Hundreds attend 10th Tubestock despite rain
A cold drizzle, gray skies, gusty winds and threats of dangerous currents could not prevent about 300 students from participating in the annual floating party known as Tubestock.
Tubestock, which was held about one-half mile upstream from Ledyard Bridge on the Connecticut River, began at 1 p.m., when the first of four bands started playing.
It seemed the festivities would be stifled by the fickle weather and the word of caution issued by New England Power Company, which operates Wilder Dam in Lebanon. The station had warned of dangerous currents and urged caution for any waterfront activities until water levels receded.
But by 2:30 p.m. the Vermont side of the river was alive with hordes of students, mostly members of the Class of 1998, piling into inner tubes and homemade rafts.
Safety and Security Officer Traci Thibodeau said there were no reported injuries.
During the party, Safety and Security officers along the New Hampshire side of the river prevented students from entering College property.
Thibodeau said this was because College officials were concerned about liability. She said certain students were allowed to enter from the river because of the cold temperatures.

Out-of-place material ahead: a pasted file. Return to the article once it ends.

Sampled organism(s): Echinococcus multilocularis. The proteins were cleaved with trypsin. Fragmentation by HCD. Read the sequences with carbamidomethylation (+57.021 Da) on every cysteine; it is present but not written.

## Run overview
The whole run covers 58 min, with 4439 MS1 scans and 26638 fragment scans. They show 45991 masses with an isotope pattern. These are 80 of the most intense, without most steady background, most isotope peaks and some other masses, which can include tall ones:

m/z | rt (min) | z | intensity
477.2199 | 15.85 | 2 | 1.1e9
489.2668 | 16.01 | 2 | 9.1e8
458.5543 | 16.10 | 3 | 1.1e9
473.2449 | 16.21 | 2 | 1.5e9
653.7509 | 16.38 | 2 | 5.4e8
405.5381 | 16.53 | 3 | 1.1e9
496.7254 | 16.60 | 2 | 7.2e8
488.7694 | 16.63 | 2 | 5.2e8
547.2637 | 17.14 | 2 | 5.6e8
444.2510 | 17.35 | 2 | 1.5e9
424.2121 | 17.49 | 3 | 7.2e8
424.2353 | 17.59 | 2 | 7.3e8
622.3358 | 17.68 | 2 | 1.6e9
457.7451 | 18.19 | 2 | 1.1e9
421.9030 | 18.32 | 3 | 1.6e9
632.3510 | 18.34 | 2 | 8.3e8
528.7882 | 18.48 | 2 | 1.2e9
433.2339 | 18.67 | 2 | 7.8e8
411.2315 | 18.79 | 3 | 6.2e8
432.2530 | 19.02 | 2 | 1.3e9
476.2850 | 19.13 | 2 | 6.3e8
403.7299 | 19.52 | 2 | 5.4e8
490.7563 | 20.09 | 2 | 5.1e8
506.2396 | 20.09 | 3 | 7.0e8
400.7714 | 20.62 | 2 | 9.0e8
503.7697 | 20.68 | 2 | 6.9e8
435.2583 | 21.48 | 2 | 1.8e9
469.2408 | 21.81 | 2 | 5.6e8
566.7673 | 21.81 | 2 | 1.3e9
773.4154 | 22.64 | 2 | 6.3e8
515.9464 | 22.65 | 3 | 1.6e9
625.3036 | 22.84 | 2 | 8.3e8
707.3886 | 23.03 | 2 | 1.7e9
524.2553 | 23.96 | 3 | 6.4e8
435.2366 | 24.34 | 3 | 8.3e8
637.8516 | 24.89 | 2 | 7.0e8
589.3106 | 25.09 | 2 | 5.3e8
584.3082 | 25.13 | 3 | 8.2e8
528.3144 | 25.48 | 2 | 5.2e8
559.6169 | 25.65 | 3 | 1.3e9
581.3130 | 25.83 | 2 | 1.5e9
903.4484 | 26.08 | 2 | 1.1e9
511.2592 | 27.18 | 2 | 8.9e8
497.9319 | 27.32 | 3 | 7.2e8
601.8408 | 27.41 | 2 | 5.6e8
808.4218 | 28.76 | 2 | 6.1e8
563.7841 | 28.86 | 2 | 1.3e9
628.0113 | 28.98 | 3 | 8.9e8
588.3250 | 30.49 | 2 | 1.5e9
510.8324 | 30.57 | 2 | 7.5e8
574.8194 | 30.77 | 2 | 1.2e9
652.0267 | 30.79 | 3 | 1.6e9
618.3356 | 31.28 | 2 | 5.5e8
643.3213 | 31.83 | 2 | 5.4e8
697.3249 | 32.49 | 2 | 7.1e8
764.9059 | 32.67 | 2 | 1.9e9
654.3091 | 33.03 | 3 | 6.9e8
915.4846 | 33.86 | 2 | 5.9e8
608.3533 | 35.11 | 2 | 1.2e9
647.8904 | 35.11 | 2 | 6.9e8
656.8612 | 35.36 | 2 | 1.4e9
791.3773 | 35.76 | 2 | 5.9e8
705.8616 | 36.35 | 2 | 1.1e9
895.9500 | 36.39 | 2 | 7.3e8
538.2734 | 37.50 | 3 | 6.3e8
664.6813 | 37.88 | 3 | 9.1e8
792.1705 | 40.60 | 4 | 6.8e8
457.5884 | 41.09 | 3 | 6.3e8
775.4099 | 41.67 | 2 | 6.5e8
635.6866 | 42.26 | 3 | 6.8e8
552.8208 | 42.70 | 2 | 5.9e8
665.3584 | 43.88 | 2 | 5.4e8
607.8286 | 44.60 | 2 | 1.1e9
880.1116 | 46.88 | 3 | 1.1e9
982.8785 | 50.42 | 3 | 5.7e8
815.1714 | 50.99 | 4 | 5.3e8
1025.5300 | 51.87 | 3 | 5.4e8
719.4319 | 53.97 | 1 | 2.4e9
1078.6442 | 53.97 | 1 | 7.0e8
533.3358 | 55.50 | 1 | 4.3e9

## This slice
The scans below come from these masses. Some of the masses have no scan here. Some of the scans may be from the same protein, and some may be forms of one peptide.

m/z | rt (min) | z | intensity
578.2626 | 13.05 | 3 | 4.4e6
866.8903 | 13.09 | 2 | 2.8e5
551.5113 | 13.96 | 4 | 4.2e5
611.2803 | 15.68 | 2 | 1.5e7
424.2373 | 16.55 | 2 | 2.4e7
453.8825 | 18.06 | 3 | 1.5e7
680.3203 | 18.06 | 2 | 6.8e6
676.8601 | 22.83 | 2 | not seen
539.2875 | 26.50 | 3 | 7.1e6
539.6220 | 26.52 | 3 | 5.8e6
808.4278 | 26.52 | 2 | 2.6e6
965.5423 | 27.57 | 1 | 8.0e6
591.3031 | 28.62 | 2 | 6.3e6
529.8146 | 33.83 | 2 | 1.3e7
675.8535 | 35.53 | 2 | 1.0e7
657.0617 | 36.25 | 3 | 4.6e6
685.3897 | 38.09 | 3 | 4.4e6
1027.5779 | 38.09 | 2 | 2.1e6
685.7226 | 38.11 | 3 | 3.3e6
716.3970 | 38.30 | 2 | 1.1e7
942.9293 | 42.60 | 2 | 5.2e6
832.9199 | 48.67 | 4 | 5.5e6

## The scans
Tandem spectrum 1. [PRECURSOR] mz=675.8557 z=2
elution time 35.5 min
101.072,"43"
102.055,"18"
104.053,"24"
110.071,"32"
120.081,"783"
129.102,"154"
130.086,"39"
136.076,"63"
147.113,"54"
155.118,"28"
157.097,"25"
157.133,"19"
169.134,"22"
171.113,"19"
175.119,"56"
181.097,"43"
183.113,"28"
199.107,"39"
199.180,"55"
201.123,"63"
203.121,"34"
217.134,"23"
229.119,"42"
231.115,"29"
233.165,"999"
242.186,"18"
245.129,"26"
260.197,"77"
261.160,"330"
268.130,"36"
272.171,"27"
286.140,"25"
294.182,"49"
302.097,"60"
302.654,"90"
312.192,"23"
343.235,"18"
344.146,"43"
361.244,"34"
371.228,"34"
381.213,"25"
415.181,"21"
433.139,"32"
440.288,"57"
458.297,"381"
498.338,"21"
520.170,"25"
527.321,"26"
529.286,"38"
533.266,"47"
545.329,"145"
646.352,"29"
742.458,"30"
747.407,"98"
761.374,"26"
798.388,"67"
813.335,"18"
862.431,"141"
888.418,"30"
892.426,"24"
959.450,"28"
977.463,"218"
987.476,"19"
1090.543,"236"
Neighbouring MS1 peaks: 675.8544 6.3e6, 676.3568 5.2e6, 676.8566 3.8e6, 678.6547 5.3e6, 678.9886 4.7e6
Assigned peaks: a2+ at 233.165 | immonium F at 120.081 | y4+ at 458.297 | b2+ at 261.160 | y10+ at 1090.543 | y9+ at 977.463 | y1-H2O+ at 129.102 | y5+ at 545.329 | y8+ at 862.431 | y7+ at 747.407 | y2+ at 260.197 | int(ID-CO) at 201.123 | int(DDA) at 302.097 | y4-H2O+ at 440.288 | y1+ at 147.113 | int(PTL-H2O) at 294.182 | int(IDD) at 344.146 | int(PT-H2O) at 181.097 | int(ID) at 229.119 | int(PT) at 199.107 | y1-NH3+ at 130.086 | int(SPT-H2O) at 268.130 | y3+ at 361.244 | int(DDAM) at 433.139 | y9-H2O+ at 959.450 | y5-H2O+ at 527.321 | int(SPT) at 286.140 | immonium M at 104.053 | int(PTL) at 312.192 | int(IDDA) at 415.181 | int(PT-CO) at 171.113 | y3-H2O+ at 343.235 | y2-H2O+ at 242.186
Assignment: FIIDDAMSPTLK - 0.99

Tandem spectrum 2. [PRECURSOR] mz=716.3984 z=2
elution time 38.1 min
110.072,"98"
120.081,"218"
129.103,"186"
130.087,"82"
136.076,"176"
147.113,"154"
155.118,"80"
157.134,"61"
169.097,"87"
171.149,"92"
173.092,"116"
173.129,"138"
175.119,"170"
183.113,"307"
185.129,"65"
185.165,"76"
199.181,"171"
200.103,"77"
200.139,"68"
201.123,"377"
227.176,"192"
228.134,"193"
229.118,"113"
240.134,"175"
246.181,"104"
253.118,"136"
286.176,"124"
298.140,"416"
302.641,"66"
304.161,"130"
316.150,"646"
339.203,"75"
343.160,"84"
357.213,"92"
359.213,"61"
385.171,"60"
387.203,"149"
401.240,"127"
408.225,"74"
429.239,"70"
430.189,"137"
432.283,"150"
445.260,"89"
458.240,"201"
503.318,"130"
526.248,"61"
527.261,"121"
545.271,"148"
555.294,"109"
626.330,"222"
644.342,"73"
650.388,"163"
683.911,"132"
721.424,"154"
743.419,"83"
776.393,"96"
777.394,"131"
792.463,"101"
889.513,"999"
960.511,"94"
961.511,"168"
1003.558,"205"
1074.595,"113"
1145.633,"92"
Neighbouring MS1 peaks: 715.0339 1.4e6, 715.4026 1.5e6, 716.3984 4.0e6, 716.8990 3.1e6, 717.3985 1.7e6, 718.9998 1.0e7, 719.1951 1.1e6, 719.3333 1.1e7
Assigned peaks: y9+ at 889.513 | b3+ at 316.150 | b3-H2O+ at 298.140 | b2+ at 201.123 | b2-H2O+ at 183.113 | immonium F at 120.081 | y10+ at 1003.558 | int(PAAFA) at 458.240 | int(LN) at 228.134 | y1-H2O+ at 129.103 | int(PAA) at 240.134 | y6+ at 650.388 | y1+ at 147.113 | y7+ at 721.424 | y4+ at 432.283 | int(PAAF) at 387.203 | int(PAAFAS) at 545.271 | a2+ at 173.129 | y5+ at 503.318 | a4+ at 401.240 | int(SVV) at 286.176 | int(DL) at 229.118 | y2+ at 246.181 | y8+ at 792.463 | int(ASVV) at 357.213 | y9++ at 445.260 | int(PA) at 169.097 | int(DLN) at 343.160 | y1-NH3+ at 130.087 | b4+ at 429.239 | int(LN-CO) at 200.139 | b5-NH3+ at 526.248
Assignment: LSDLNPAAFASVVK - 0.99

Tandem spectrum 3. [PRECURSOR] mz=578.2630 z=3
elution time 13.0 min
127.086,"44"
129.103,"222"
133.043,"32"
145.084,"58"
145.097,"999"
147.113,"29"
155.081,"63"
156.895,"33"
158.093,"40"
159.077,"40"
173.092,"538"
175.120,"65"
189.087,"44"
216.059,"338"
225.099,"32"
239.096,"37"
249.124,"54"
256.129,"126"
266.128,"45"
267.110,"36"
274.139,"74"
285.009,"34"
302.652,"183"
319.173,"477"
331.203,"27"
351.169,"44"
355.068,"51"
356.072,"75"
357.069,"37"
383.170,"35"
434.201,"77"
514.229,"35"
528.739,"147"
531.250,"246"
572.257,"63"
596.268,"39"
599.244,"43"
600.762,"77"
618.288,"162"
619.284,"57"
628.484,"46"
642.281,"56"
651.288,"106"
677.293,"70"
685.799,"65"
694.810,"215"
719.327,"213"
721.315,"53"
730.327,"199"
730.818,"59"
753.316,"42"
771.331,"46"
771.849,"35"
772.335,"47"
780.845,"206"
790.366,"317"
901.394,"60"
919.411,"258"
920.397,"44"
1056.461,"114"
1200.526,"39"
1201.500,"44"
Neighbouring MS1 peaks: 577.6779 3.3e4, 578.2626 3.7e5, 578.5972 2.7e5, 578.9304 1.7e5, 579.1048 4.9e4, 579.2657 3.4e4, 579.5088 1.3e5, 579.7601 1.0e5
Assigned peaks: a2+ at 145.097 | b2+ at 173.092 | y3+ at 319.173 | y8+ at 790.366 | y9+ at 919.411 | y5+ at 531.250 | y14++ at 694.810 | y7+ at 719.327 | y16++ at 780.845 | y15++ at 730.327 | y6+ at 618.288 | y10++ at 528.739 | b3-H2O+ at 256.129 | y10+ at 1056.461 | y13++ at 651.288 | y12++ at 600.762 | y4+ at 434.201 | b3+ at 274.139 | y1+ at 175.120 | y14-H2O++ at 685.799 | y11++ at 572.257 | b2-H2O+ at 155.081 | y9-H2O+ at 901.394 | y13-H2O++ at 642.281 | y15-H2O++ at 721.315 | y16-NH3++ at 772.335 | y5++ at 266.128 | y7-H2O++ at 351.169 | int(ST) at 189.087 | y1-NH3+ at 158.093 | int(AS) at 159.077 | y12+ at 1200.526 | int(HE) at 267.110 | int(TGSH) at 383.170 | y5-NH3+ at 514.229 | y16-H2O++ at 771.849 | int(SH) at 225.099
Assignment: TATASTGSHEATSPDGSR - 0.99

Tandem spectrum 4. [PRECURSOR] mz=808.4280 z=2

Stan Weinberger '98, who attended the event, said Tubestock was a cold experience.
"The wind really cut through you," he said. "We probably would have stayed out longer, but it was getting kind of ugly outside."
Ed Kim '98, who lounged on the ledge eating a submarine sandwich, said people in the water "kept saying how nice it was and how we should go in."
"But when they got out they were mumbling to themselves how freezing cold it was," Kim said. "Nonetheless, we still had a good time just relaxing with friends."
The unseasonable temperatures were visible in the crossed arms and rattling teeth of many of the tubers. A few students donned wet suits to stay warm.
When parking lots filled to capacity with cars, drivers resorted to parking along the side of Vermont route 5. Norwich, Vt. Police dispatched tow trucks to remove the cars.
Many Greek houses took to the water on homemade rafts. Alpha Chi Alpha fraternity member Jason Hsiao '98 said members of his house spent all of Friday building a raft.
"Luckily it held up to the howling winds and gushing current," Hsiao said. "I guess our house engineers learned something from their bridge-making class."
Hsiao said they brought a grill onto their raft and barbecued five or six hot dogs before the rest were washed off by the water.
Spencer Doyle '98 said he sold about 600 tubes to students.
During the party, some students leapt into the river from the 50 foot-high roof of a house.
Weinberger said he was one of the students to jump.
"It was great, a total rush," Weinberger said. "I kept trying to drag more people up to jump with me."
By sundown, neglected inner tubes and empty cans of Milwaukee's Best beer lay strewn along the shore. Some beer cans, abandoned rafts and tubes were last seen floating south.